The drawback of using sump pumps is that they are often tricky to install and increase the aquarium cost.

2. Rockwork

You can use rockwork to hide heaters.

Aquarists who keep large, aggressive cichlid species such as Nile Tilapia use rockwork to prevent damage to aquarium heaters and other equipment.

Territorial fish often attack anything that flashes like lights, toys, and even people’s fingers.

So ensure that the rocks don’t shine because of the lighting.

Also, ensure that the rocks don’t block the aquarium’s water intake or damage any sensitive equipment such as the heater.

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3. Aquatic Plants

Aquatic plants can be used to hide the aquarium heaters.

However, you must ensure that you don’t block the heater, and the warm water is quickly circulated throughout the fish tank.

Moreover, there should be sufficient distance between the heater and the plants.

This will avoid any contact between the plant leaves and the heater, thus ensuring that the heat doesn’t burn the leaves.

4. Heater Guards

You can use heater guards to conceal the heater and other aquarium equipment.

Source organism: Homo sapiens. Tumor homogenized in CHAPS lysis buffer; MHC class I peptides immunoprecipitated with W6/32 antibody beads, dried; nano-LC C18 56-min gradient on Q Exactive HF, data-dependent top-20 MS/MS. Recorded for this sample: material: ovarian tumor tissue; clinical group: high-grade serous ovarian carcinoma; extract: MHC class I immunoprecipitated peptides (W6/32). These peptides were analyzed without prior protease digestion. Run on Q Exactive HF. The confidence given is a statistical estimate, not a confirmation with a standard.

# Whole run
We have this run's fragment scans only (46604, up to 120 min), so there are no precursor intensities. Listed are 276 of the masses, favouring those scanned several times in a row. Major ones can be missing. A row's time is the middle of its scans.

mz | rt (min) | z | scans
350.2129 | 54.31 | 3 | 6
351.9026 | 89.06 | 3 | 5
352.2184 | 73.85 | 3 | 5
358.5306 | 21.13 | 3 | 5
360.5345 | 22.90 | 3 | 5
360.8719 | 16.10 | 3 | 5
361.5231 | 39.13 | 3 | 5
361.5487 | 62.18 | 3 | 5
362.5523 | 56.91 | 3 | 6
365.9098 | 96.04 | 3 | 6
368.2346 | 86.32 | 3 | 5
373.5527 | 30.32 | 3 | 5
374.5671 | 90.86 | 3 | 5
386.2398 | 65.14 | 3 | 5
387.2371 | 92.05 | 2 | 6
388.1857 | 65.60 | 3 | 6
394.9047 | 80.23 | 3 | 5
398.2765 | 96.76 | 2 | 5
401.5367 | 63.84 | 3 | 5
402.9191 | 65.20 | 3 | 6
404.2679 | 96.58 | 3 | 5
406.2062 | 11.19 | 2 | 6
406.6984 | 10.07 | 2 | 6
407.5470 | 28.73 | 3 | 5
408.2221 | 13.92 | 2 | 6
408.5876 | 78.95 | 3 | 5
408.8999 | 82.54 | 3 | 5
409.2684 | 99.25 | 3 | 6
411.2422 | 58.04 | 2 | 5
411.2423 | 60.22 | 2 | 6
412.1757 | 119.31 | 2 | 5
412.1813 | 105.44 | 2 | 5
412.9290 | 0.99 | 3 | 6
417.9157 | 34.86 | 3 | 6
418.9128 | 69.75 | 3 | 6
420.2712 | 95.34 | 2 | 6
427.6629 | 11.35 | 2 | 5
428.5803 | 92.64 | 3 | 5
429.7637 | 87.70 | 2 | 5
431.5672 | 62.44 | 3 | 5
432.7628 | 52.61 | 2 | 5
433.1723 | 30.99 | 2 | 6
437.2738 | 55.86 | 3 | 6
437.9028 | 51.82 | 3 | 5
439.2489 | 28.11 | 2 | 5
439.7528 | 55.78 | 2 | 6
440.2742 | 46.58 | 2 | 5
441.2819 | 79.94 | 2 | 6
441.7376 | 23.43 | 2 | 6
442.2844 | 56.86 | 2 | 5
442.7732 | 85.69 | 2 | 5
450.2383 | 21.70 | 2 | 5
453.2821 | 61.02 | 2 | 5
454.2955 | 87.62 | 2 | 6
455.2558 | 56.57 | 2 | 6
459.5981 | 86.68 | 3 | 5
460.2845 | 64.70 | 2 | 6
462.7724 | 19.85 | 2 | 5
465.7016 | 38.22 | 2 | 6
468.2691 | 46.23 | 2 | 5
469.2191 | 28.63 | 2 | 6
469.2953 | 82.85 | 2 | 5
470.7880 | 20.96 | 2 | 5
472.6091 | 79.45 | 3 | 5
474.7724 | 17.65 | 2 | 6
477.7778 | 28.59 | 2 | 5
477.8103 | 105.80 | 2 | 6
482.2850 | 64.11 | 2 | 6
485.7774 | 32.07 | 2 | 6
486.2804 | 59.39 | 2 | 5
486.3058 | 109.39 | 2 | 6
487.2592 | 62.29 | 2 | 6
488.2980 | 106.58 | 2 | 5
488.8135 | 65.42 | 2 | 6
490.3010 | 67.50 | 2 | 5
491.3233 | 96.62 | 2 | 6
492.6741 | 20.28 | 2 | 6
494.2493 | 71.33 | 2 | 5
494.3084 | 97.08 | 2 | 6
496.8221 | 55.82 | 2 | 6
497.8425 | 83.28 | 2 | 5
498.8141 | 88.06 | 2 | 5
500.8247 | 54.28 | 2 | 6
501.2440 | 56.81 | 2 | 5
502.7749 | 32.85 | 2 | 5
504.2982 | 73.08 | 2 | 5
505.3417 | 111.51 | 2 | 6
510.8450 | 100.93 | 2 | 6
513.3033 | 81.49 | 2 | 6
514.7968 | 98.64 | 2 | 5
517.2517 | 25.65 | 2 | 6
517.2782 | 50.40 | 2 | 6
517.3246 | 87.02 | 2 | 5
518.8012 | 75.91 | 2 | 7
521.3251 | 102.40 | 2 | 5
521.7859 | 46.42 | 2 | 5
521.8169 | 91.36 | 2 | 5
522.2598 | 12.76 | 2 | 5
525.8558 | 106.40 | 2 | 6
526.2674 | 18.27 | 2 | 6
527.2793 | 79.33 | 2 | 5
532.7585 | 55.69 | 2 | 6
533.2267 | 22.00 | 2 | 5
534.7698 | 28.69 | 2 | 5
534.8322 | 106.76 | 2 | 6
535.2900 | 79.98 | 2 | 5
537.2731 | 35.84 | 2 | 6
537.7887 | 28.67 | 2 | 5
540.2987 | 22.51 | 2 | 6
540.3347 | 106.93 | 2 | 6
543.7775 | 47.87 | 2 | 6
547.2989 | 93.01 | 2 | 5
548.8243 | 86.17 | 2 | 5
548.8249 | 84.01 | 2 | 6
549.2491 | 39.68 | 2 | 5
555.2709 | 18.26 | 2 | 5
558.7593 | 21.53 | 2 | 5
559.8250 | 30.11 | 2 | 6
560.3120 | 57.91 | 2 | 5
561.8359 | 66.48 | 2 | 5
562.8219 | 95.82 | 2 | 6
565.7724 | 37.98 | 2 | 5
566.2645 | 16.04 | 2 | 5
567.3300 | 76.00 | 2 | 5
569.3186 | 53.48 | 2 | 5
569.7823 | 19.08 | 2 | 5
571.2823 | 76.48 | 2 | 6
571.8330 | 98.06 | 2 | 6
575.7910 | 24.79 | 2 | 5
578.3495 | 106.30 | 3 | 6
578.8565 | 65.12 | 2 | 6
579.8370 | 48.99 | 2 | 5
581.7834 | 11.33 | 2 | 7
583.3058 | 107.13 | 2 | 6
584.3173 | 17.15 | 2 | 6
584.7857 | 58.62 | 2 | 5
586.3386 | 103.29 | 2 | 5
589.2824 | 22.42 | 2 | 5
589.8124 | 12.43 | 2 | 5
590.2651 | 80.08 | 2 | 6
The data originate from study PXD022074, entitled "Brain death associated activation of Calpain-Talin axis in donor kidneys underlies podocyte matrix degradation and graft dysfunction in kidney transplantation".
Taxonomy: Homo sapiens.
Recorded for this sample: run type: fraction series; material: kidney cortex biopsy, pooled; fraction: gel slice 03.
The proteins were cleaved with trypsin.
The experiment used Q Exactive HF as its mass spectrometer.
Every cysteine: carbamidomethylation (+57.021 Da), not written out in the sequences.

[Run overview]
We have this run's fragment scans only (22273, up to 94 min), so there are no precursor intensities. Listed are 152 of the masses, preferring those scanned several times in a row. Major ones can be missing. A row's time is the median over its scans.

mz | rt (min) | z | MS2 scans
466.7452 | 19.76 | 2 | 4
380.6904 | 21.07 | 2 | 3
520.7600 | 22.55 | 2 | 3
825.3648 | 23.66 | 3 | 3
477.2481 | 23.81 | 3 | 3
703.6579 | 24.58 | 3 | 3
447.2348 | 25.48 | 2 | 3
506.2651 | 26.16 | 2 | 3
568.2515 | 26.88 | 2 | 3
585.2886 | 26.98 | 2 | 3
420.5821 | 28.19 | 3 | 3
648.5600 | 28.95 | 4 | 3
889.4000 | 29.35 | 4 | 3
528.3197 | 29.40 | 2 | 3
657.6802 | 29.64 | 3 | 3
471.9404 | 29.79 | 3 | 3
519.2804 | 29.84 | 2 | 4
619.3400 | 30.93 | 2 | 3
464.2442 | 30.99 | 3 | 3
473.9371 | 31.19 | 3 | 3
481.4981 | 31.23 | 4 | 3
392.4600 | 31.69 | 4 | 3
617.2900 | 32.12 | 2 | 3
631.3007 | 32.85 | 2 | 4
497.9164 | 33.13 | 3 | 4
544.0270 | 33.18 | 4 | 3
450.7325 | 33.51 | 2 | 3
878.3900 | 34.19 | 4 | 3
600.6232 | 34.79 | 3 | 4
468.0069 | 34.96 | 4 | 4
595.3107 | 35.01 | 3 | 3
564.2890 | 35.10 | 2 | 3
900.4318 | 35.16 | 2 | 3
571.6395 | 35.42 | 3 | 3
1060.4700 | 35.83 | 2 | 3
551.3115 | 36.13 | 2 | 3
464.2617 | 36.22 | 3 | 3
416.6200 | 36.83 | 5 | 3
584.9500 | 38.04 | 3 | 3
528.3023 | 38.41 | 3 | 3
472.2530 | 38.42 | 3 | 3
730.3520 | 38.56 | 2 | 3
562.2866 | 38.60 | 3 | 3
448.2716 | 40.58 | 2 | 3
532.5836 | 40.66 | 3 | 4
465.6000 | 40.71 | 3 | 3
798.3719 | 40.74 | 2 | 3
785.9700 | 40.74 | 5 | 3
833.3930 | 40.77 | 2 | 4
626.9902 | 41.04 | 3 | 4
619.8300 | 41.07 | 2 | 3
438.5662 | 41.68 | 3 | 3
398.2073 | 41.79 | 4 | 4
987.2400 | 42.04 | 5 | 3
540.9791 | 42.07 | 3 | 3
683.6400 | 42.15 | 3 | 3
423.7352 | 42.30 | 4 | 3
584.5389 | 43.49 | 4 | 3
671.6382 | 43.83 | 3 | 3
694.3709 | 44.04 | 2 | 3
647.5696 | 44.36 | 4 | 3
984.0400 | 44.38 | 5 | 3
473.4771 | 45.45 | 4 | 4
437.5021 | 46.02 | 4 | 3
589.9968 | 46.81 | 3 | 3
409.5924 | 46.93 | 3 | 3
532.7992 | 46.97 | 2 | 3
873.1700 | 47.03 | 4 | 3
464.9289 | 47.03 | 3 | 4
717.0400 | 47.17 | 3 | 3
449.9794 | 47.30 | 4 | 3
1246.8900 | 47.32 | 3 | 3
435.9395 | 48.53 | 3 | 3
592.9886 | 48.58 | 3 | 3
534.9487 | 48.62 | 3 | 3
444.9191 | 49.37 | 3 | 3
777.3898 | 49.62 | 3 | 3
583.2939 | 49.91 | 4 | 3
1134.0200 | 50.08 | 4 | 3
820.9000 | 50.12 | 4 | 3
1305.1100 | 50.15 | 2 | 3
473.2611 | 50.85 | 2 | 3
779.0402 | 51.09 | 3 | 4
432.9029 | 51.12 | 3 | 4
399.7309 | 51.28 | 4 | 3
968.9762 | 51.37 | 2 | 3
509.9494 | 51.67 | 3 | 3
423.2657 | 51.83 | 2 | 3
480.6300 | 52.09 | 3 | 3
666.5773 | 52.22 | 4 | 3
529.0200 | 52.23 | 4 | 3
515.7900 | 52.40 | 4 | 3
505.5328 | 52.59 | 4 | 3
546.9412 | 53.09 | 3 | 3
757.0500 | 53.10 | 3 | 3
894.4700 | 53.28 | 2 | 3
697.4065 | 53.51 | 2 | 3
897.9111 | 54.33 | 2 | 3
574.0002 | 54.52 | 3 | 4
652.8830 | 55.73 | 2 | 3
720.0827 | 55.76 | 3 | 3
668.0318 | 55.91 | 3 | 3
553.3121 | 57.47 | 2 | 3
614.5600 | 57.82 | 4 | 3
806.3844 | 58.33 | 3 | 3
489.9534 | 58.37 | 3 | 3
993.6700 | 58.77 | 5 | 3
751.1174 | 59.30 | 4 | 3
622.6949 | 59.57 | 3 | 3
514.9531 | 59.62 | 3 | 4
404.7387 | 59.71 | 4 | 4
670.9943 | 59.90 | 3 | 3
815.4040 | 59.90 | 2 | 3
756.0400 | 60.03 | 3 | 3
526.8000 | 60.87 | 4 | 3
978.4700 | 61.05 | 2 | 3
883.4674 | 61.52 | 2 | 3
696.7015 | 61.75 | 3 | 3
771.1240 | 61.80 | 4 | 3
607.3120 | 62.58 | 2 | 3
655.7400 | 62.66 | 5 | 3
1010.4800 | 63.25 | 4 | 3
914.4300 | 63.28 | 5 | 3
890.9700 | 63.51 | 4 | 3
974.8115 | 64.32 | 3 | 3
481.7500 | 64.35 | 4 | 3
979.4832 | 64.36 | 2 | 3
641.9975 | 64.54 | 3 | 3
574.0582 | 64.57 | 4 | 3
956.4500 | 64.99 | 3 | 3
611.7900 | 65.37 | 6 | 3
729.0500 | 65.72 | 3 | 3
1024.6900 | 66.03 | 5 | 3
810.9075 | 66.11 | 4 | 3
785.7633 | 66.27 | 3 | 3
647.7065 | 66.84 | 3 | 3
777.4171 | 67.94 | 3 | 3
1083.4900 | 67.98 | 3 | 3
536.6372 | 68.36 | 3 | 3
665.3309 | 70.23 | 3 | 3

However, the primary purpose of a heater guard is to protect the heaters from large fish like cichlids.

Some large cichlid species are very aggressive toward flashing lights on the heater.

A heater guard protects the heater from such aggressive fish.

5. Dark Backgrounds

You can use dark backgrounds to camouflage the dark color of the aquarium heater.

The heater will easily merge with the aquarium background and will not deteriorate the beauty of your fish tank.

However, make sure that the aquarium heater doesn’t touch the sides of the aquarium wall to avoid any damage to the aquarium.

6. Substrate Or Gravel Heaters

Substrate heaters are buried under the gravel inside the fish tank.

The only visible thing is the cord that runs from the top of your fish tank to the gravel.

They are best for aquascaping inside the aquarium.

Some experts theorize that substrate heaters gently heat the soil beneath the plant roots and mimic the natural conditions that help aquatic plants thrive.

Interesting Further Reading:

Can Aquarium Plants Touch The Heater?

Aquarium plants can’t touch the heater. Therefore, ensure there’s plenty of space between the plants and the heater to prevent the leaves from burning. Moreover, if the aquarium plants obstruct the water flow from the heater, the water temperature inside the tank will be lower and less stable.

Many experienced aquarists report that they haven’t had any trouble using their heaters when the leaves touch them.

However, it’s better to be careful while using high-powered heaters because they can burn things up quickly.

Moreover, your heater will remain cool if there’s sufficient water flow around it because the generated heat will get distributed evenly across the tank.

However, some parts of the heater may get too hot if the water flow gets blocked.

Finally, you can also use a heater guard to ensure there’s no contact between the tank inhabitants and the heater glass to ensure their safety.

References